Tyron Johnson, WR
Tyron Johnson has unquestionably been the standout of Chargers training camp so far. Forget the routine 50-yard bombs from Justin Herbert and focus on the intermediate work for a moment. Johnson has, on multiple occasions, shown he is more than the deep threat Jalen Guyton is. Whether it be a diving cradle catch on Day 1 or a back shoulder fade for a touchdown on Day 4, Johnson seems to be able to do anything and everything asked of him.
One of my favorite storylines from last season was Johnson walking into Anthony Lynn’s office and asking to be promoted to the active roster. In return, Johnson burst onto the scene with a 53-yard touchdown and raised the eyebrows of every Chargers fan. And then he caught another 50-yard ball…and another…and another…
But threatening defenses with deep ball speed was only the beginning for the former five-star recruit. The deep threat speed served as the basis for his growth as a route-runner, not the crutch he leaned on to hang on for a roster spot. Within half a season Johnson could take a shallow crosser and turn it upfield for a first down or run a corner route to set up the game-winning kick against the Atlanta Falcons.
Through one week of training camp nothing has changed. Johnson has continued his hot streak right into 2021 and could very quickly replace Mike Williams as an upgraded option in 2022.
Drue Tranquill, LB
Drue Tranquill was first in line to call the plays for the defense as the linebacker most likely to stay on the field in passing situations.
Or, so we thought.
Through one week of practice, Kenneth Murray has been the primary linebacker. This is understandable, as at worst he was the other middle linebacker next to Tranquill anyway and a first-round pick who did not have a season-ending injury. The surprise has been Kyzir White, who has both excelled in training camp and taken significant reps with the first team. If reps were the only measure of depth chart sorting the former Notre Dame linebacker would be third.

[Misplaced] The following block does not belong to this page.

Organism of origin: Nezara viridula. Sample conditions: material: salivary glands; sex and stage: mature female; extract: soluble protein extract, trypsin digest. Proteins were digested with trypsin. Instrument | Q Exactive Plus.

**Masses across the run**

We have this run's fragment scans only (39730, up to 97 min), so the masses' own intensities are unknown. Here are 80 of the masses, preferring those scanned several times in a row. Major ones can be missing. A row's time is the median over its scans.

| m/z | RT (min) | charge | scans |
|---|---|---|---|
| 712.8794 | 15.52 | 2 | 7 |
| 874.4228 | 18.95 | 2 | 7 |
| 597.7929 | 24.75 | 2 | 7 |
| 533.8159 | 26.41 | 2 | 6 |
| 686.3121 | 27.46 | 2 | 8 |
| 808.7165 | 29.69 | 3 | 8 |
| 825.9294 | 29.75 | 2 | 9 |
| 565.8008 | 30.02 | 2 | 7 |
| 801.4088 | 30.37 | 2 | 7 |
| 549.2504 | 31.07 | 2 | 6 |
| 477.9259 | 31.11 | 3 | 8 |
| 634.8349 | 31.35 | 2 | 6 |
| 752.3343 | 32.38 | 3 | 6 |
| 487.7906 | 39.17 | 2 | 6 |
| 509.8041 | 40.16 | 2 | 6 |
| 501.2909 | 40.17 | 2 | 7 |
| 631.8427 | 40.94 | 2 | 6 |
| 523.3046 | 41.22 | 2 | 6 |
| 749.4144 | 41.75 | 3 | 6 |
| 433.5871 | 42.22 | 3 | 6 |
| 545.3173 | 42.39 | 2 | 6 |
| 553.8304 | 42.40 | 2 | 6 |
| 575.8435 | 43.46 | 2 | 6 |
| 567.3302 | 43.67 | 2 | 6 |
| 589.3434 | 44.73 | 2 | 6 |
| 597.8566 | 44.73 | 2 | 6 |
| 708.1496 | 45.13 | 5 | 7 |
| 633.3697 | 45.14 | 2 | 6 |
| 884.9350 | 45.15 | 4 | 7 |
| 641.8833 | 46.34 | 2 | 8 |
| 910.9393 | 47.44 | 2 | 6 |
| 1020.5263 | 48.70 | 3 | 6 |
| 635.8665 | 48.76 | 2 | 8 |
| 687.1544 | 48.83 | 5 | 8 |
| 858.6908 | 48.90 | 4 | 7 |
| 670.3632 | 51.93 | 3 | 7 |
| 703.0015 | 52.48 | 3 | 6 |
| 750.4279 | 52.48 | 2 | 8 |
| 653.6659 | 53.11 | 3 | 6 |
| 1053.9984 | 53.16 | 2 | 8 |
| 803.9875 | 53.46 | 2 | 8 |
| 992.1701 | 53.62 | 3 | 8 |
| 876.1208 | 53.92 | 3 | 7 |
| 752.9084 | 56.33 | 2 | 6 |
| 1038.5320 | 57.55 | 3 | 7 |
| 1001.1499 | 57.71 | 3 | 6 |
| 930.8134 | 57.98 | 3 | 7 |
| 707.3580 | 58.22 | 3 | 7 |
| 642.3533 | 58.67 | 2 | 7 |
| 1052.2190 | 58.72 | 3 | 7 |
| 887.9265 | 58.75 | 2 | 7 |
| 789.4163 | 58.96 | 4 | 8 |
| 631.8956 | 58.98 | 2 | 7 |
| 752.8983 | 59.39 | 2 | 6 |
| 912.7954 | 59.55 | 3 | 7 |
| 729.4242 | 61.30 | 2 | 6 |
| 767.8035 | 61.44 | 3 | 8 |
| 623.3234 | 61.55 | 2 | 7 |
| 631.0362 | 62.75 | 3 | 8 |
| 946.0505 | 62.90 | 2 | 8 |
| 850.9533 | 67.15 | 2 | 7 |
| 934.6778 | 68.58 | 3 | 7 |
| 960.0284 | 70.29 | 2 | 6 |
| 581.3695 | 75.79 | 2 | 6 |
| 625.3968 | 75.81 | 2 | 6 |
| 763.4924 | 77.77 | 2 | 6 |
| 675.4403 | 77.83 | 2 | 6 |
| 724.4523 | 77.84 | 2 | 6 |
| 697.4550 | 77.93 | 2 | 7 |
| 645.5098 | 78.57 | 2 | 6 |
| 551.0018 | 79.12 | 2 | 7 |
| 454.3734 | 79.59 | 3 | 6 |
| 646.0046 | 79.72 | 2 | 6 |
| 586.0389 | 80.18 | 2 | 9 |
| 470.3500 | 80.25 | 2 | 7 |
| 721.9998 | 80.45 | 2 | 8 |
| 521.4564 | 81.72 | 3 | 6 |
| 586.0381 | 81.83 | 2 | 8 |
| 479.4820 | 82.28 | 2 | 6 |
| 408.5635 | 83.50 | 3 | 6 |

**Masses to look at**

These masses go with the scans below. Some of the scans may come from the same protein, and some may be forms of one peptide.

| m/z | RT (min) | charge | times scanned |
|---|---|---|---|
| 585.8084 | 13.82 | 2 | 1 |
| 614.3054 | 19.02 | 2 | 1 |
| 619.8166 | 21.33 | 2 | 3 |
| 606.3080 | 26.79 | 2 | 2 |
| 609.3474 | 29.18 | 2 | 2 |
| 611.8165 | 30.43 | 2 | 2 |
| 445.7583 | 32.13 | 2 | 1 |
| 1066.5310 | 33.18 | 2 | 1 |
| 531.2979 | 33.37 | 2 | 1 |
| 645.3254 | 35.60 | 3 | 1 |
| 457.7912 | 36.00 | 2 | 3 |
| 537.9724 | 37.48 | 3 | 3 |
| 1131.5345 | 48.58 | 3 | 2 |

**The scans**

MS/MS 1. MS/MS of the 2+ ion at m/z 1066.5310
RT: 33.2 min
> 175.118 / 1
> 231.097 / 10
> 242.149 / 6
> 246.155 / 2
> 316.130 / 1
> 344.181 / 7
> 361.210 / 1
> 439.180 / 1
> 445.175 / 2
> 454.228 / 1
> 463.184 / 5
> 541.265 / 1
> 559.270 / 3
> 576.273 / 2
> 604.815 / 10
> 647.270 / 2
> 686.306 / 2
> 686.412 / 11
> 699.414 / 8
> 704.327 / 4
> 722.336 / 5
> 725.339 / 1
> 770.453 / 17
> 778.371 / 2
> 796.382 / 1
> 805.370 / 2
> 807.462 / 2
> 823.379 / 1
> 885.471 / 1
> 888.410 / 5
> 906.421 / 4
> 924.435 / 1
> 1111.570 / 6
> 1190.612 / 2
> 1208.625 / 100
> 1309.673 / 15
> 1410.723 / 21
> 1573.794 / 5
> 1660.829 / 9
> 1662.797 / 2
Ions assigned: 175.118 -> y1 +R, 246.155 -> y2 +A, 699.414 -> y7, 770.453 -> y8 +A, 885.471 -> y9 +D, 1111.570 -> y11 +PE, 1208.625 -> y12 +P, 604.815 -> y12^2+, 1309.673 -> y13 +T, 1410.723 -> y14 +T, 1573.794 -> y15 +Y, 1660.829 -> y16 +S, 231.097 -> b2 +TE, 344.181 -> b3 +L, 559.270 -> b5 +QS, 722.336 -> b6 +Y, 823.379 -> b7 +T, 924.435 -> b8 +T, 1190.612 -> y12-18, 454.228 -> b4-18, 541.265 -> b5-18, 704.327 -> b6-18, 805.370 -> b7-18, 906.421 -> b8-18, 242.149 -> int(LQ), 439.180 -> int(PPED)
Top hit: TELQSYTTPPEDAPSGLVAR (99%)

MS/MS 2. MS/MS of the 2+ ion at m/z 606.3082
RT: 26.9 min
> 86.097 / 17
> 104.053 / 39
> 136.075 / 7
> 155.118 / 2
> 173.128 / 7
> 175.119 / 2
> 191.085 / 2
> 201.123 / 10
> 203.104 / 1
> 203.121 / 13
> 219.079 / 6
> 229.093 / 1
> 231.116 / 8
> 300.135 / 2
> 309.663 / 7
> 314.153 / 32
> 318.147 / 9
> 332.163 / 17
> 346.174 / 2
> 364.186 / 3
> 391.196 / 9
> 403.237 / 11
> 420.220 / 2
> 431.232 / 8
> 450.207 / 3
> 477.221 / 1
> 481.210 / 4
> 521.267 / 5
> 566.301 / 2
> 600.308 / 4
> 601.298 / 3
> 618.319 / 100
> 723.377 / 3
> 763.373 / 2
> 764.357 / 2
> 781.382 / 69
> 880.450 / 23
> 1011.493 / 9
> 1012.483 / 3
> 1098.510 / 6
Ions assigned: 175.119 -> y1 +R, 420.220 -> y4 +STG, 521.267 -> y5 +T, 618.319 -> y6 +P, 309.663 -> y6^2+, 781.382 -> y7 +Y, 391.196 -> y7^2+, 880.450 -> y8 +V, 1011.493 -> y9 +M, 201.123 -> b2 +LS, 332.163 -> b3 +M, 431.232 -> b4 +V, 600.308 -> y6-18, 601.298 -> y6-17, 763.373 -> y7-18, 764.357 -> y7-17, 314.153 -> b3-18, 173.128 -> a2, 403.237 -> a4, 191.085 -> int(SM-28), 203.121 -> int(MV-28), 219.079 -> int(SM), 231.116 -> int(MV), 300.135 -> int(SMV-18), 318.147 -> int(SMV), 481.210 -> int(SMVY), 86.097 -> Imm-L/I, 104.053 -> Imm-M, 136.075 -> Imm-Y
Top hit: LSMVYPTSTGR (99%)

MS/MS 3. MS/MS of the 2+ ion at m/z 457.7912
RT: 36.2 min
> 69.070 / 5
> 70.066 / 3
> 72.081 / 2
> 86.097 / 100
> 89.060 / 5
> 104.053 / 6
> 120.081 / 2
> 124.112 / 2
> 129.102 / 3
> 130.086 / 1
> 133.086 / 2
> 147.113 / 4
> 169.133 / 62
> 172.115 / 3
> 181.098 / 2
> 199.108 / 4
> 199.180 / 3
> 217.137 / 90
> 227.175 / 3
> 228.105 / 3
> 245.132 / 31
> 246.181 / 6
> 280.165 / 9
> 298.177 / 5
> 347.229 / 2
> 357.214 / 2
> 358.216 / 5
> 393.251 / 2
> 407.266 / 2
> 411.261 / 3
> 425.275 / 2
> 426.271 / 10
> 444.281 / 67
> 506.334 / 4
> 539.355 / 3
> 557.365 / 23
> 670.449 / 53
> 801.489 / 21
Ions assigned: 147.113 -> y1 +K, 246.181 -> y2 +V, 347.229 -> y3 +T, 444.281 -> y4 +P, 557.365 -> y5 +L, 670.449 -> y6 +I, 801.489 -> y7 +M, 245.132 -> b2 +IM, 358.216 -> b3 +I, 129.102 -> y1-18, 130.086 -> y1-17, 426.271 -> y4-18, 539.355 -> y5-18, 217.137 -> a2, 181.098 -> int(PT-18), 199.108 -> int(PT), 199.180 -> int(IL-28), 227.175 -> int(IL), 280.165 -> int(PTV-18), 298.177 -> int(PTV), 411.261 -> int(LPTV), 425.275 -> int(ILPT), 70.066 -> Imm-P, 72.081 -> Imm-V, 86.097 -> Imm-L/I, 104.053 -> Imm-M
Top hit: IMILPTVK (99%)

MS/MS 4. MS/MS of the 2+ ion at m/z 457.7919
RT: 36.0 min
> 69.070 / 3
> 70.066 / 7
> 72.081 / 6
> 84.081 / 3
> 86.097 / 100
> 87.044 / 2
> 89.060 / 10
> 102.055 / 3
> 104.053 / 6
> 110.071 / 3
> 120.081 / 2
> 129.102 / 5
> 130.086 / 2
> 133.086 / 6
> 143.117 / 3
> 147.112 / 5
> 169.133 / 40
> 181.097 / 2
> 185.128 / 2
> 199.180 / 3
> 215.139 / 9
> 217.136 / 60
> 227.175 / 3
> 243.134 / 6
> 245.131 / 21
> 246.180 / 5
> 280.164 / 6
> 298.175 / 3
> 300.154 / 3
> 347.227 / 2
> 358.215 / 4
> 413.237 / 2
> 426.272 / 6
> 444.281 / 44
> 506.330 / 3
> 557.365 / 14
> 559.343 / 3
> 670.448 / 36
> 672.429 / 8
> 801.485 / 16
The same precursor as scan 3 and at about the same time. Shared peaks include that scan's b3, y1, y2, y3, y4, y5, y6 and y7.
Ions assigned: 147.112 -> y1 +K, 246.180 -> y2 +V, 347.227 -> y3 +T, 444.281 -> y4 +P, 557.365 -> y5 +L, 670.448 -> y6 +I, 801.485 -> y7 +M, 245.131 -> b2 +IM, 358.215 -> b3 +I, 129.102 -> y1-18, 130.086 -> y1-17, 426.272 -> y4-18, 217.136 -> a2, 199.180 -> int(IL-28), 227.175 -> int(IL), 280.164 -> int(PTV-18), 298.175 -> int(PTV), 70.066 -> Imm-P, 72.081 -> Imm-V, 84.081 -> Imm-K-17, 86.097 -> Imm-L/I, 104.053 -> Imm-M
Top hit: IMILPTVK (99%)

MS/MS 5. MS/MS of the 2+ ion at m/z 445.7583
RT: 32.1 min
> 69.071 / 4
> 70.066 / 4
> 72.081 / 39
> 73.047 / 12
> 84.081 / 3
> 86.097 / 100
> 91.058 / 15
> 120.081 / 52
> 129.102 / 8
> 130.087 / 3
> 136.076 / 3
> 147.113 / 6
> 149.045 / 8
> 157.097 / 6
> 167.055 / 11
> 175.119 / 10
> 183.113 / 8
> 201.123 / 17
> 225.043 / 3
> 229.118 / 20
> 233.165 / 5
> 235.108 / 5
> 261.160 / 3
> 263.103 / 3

However, it is worth noting a separate but possibly related situation: Bryan Bulaga has taken about half the starting reps at right tackle while Trey Pipkins takes the other. The Chargers appear to be managing Bulaga’s workload heading into the veteran’s mid thirties, a smart approach allowing them to also evaluate Pipkins. It is very possible Tranquill is limited in the same way Bulaga is. Both are not limited by injury, but Brandon Staley has emphasized getting his team healthy to Week 1 and beyond.
It is worth noting Tranquill’s reps on special teams as well (White also has taken reps on special teams). Though working on special teams often points to a backup role, I believe the rotation of White and Tranquill will allow the each to contribute more on punt coverage while still contributing significant and effective snaps on defense. Tranquill was effective on special teams in 2019, blocking two punts and notching 11 tackles in his rookie season.
Joe Reed, IDK
Joe Reed was expected to be the team’s kickoff returner and gadget mismatch on offense in 2020. Joe Reed was expected to be the team’s kickoff returner and gadget mismatch on offense in 2021.
Joe Reed has done none of that through the first week of training camp.